Is your tax code correct?

Man in a suit pointing to a question mark that has a blue outline

According to recent research, 45% of SMB employees across the UK have paid too much tax as a result of being on the wrong tax code or through errors with deductions. 7% of employees claim to be affected in the past year alone. Let’s take a look at how to check your own tax code and what to do if it’s incorrect.

 

What’s a tax code?

Your tax code is used by your employer or pension provider to work out how much Income Tax to take from your pay or pension.

HM Revenue and Customs (HMRC) will tell them which code to use to collect the right tax.

 

However, not everyone has a tax code. You will have one if:

  • You are a full or part-time employee
  • You receive a private pension

 

You will not have a tax code if:

  • You are fully self-employed
  • You are unemployed
  • You ONLY receive a state pension

 

Why might my tax code be wrong?

There are several reasons why an error with your tax code could have happened. It may be because:

  • You changed jobs midway through the tax year
  • You have more than one income
  • You receive employee benefits
  • You have just started your first job
  • You have recently retired or have more than one pension

No system is full proof, which is why it is crucial to check your tax code and ensure you are paying the correct amount of income tax.

 

What does my tax code mean?

Your tax code will typically start with a number and end with a letter.

1250L is the 2019/20 tax code currently used for most people who have one job or pension.

The numbers in your tax code tell your employer or pension provider how much tax-free income you get in that tax year. The first three of four digits indicate how much your personal allowance is for the tax year – you just need to add a zero.

For example, if your code is 1250L, then the first 4 digits plus a zero are 12,500 indicating that your personal tax allowance for 2019/20 is £12,500.

The letter afterwards, in this instance ‘L’, refer to your situation and how it affects your Personal Allowance.

For example, ‘L’ means that you’re entitled to the standard tax-free Personal Allowance. If you had ‘BR’ in your tax code it would mean that all your income from your job or pension is taxed at the basic rate (usually used if you’ve got more than one job or pension).

You can find a full list of the tax code letters and what they refer to on the gov.uk website here.

 

My tax code has ‘W1’ or ‘M1’ at the end

These are emergency tax codes. If you’re on an emergency tax code your payslip will show either:

  • 1250 W1
  • 1250 M1
  • 1250 X

 

You may be put on an emergency tax code if you’ve started:

  • a new job
  • working for an employer after being self-employed
  • getting company benefits or the State Pension

 

If your tax code has a ‘K’ at the beginning

Tax codes with ‘K’ at the beginning mean you have income that is not being taxed another way, and it’s worth more than your tax-free allowance.

It is common for this to happen when:

  • paying the tax you owe from a previous year through your wages or pension
  • getting benefits you need to pay tax on – these can be state benefits or company benefits

Get more information on these tax codes on the gov.uk website here.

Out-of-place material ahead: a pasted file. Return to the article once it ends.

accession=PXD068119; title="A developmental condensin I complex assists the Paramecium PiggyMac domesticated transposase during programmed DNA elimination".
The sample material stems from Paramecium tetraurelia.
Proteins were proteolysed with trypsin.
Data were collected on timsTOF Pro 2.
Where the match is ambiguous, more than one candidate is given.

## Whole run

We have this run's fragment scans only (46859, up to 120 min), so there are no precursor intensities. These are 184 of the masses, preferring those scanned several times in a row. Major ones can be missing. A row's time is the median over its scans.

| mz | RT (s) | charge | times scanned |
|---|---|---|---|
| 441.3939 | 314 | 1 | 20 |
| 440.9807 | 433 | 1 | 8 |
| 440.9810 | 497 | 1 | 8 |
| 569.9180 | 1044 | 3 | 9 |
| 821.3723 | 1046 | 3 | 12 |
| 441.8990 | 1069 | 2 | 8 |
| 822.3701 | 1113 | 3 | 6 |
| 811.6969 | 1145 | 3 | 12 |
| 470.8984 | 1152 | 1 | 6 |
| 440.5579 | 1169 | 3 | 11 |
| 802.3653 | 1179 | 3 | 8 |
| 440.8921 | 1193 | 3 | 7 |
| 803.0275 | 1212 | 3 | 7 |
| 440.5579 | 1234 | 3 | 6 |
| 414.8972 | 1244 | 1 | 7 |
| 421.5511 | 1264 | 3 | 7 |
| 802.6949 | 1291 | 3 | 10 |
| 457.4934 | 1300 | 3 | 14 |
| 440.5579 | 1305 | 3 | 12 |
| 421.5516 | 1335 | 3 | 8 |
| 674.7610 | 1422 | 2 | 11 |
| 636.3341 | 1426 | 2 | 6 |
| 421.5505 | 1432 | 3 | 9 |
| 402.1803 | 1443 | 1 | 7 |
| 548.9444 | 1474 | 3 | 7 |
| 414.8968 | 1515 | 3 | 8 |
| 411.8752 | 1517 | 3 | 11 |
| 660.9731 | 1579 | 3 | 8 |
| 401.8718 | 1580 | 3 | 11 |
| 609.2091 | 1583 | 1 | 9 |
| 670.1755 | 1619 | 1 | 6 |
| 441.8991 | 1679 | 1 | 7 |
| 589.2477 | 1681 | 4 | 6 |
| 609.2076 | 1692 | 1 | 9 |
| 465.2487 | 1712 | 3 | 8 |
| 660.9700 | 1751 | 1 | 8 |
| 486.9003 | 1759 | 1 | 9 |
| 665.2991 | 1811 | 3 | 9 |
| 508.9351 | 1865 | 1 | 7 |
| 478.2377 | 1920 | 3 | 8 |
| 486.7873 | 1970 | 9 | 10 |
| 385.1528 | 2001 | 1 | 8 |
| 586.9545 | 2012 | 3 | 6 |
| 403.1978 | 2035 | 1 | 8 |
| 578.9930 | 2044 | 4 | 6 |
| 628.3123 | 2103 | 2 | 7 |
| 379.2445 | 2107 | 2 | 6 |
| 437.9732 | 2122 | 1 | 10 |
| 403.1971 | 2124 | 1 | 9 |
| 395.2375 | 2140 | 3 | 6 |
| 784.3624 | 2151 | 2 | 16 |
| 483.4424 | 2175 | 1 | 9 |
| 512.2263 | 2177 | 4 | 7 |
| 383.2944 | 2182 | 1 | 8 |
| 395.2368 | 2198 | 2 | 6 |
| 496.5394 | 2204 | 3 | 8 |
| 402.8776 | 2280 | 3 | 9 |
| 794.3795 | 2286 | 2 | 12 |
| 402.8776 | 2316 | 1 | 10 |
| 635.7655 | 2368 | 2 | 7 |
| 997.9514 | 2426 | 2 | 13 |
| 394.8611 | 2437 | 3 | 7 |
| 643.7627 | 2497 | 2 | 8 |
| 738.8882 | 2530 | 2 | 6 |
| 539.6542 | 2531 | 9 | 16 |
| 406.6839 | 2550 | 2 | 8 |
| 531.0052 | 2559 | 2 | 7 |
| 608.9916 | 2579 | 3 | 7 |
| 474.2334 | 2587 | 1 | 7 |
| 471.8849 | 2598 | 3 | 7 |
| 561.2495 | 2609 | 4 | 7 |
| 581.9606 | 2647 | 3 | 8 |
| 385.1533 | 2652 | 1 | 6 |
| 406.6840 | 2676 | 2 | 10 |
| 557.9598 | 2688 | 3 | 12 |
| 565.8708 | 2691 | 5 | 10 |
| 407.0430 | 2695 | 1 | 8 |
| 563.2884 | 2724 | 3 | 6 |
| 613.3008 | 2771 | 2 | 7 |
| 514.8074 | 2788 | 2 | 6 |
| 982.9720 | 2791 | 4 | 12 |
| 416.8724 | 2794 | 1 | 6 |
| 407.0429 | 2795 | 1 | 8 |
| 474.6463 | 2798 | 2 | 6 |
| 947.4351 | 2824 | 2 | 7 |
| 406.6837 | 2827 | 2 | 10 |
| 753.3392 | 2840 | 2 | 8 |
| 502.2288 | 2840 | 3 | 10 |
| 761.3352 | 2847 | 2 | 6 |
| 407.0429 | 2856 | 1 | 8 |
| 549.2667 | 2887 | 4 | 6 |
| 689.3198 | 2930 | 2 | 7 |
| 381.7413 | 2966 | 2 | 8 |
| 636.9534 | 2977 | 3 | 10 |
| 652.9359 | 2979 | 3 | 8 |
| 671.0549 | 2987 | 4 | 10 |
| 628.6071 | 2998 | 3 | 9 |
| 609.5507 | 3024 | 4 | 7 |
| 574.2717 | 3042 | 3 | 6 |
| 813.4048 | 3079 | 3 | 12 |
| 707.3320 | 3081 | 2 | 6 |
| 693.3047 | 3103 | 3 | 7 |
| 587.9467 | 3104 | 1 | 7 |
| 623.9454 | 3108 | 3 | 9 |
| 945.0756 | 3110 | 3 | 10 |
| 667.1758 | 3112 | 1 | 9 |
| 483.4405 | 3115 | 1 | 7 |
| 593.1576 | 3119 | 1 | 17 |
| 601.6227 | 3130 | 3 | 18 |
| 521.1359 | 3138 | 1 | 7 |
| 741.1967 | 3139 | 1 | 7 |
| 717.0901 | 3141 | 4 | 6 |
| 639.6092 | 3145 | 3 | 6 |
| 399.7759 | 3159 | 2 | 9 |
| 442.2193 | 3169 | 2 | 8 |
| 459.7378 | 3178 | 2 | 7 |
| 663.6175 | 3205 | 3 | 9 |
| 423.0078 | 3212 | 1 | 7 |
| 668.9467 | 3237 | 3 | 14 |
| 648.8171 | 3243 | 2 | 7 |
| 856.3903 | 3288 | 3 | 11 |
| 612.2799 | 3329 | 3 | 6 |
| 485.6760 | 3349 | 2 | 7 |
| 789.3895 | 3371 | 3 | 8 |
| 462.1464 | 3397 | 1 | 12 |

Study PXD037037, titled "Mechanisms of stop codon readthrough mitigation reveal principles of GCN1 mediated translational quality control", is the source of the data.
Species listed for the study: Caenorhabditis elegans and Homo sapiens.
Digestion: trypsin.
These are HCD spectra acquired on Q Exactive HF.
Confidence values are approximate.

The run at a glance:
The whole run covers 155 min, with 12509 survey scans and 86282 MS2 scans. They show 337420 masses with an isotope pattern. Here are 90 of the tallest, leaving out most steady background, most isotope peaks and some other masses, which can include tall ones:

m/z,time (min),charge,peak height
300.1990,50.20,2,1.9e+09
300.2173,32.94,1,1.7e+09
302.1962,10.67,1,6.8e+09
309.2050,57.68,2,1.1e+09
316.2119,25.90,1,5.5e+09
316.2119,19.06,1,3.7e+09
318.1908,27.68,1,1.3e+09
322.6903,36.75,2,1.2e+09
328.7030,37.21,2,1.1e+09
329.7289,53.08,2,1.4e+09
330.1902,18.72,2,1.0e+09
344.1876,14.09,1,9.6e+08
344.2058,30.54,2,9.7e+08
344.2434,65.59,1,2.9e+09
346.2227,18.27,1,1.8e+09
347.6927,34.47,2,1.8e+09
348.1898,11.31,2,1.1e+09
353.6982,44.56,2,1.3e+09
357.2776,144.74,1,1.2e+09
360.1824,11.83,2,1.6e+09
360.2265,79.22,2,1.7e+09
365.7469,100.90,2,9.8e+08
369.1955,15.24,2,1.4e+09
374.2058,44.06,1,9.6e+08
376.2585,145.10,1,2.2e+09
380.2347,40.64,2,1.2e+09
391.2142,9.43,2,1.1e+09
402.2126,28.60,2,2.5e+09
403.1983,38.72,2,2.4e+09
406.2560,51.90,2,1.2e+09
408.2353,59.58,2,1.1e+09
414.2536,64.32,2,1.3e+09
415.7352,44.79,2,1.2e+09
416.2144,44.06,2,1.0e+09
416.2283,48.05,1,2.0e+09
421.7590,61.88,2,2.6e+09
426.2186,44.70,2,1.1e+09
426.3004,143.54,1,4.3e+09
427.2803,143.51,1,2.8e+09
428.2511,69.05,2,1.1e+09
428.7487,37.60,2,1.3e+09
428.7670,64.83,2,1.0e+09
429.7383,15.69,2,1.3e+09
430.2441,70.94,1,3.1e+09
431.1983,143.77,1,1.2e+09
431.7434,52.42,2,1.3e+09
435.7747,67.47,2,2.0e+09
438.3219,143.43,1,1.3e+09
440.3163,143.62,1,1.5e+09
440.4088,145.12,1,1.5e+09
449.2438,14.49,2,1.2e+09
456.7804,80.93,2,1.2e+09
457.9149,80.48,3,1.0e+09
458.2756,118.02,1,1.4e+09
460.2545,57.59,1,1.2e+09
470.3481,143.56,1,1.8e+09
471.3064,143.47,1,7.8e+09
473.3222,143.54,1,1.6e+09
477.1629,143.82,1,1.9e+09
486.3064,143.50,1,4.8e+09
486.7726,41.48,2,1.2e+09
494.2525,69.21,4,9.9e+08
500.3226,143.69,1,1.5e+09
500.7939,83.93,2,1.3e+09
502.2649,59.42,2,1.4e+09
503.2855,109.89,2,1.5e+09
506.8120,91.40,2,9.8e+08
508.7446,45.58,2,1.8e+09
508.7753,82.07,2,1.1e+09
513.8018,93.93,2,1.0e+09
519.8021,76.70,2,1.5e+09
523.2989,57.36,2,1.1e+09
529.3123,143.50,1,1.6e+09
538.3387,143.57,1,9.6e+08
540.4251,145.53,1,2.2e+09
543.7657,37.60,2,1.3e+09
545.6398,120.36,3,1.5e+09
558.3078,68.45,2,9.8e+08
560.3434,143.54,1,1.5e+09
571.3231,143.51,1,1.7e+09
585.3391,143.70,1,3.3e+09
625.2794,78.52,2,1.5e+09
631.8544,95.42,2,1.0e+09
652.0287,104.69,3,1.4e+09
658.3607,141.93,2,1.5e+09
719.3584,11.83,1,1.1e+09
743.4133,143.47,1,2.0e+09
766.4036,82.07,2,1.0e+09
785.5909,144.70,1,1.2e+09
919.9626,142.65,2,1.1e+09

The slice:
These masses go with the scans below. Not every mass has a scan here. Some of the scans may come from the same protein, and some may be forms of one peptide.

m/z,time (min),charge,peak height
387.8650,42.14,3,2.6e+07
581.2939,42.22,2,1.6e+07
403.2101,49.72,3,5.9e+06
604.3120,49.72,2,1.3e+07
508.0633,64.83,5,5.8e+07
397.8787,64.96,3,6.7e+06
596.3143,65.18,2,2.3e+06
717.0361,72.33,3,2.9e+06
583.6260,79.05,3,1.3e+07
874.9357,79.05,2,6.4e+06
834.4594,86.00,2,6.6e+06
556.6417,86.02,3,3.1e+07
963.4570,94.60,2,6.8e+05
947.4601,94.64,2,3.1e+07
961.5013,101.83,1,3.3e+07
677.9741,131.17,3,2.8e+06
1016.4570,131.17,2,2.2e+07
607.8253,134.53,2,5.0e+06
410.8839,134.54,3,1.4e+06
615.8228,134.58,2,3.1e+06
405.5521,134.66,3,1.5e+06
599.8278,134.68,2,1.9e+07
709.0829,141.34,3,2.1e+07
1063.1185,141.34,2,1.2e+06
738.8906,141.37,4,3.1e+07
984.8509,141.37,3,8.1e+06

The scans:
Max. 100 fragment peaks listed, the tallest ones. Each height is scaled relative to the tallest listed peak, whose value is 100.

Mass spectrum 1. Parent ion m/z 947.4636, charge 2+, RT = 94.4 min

How can I check my tax code?

You can check your Income Tax online to see:

  • what your tax code is
  • if your tax code has changed
  • how your tax code is worked out
  • how much tax you’re likely to pay

You may also be able to see what your current tax code is on:

  • Your payslip
  • Your PAYE coding notice (P2), which your employer sends to you just before the start of the new tax year.
  • Your P45
  • Your P60
  • Pension advice slip

There is also a tax code calculator on the Money Saving Expert website here, which may be useful to check what your code potentially should be against what it is currently.

 

What do I do if my tax code is wrong?

If you believe that your tax code is incorrect then you can either use the online check your Income Tax service to tell HMRC about it.

If you cannot use the online service, then you can contact HMRC directly.

Any tax that you have overpaid, will be reimbursed by HMRC.

 

How far back can I claim an overpayment?

You can claim back up to four years of overpaid tax. For example, the deadline for claiming any overpaid tax in the tax year 2015/16 is the 5 April 2020.

 

What happens after your tax code is changed?

HMRC will write to you or email you to let you know that your tax code has been updated and will adjust your tax code to ensure that you pay the right amount of tax across the year.

HMRC will also tell your employer and pension provider that your tax code has changed.

 

Further information

If you found this information useful, you may also want to check out the following:

New pension drawdown rules

I don’t need a will, do I?

 

MRA help individuals, businesses and families achieve the best quality of life they can with the resources they have. MRA specialise in corporate solutions, cash-flow analysis, life centred planning and much more.

Business Consultants based in East Sussex we service clients across the South East, Sussex and Kent, including smaller towns such as Ashford, Battle, Bexhill, Bodiam, Brighton & Hove, Cranbrook, Crowborough, Eastbourne, Hailsham, Hastings, Heathfield, Herstmonceux, Lewes, Mayfield, Newhaven, Rye, Seaford, Sevenoaks, Tenterden, Tonbridge and Tunbridge Wells.

 

Sources:

http://hrnews.co.uk/45-of-smb-employees-have-paid-too-much-tax-as-a-result-of-errors-in-their-paycheck/

https://www.gov.uk/tax-codes

https://www.moneysavingexpert.com/family/check-tax-code/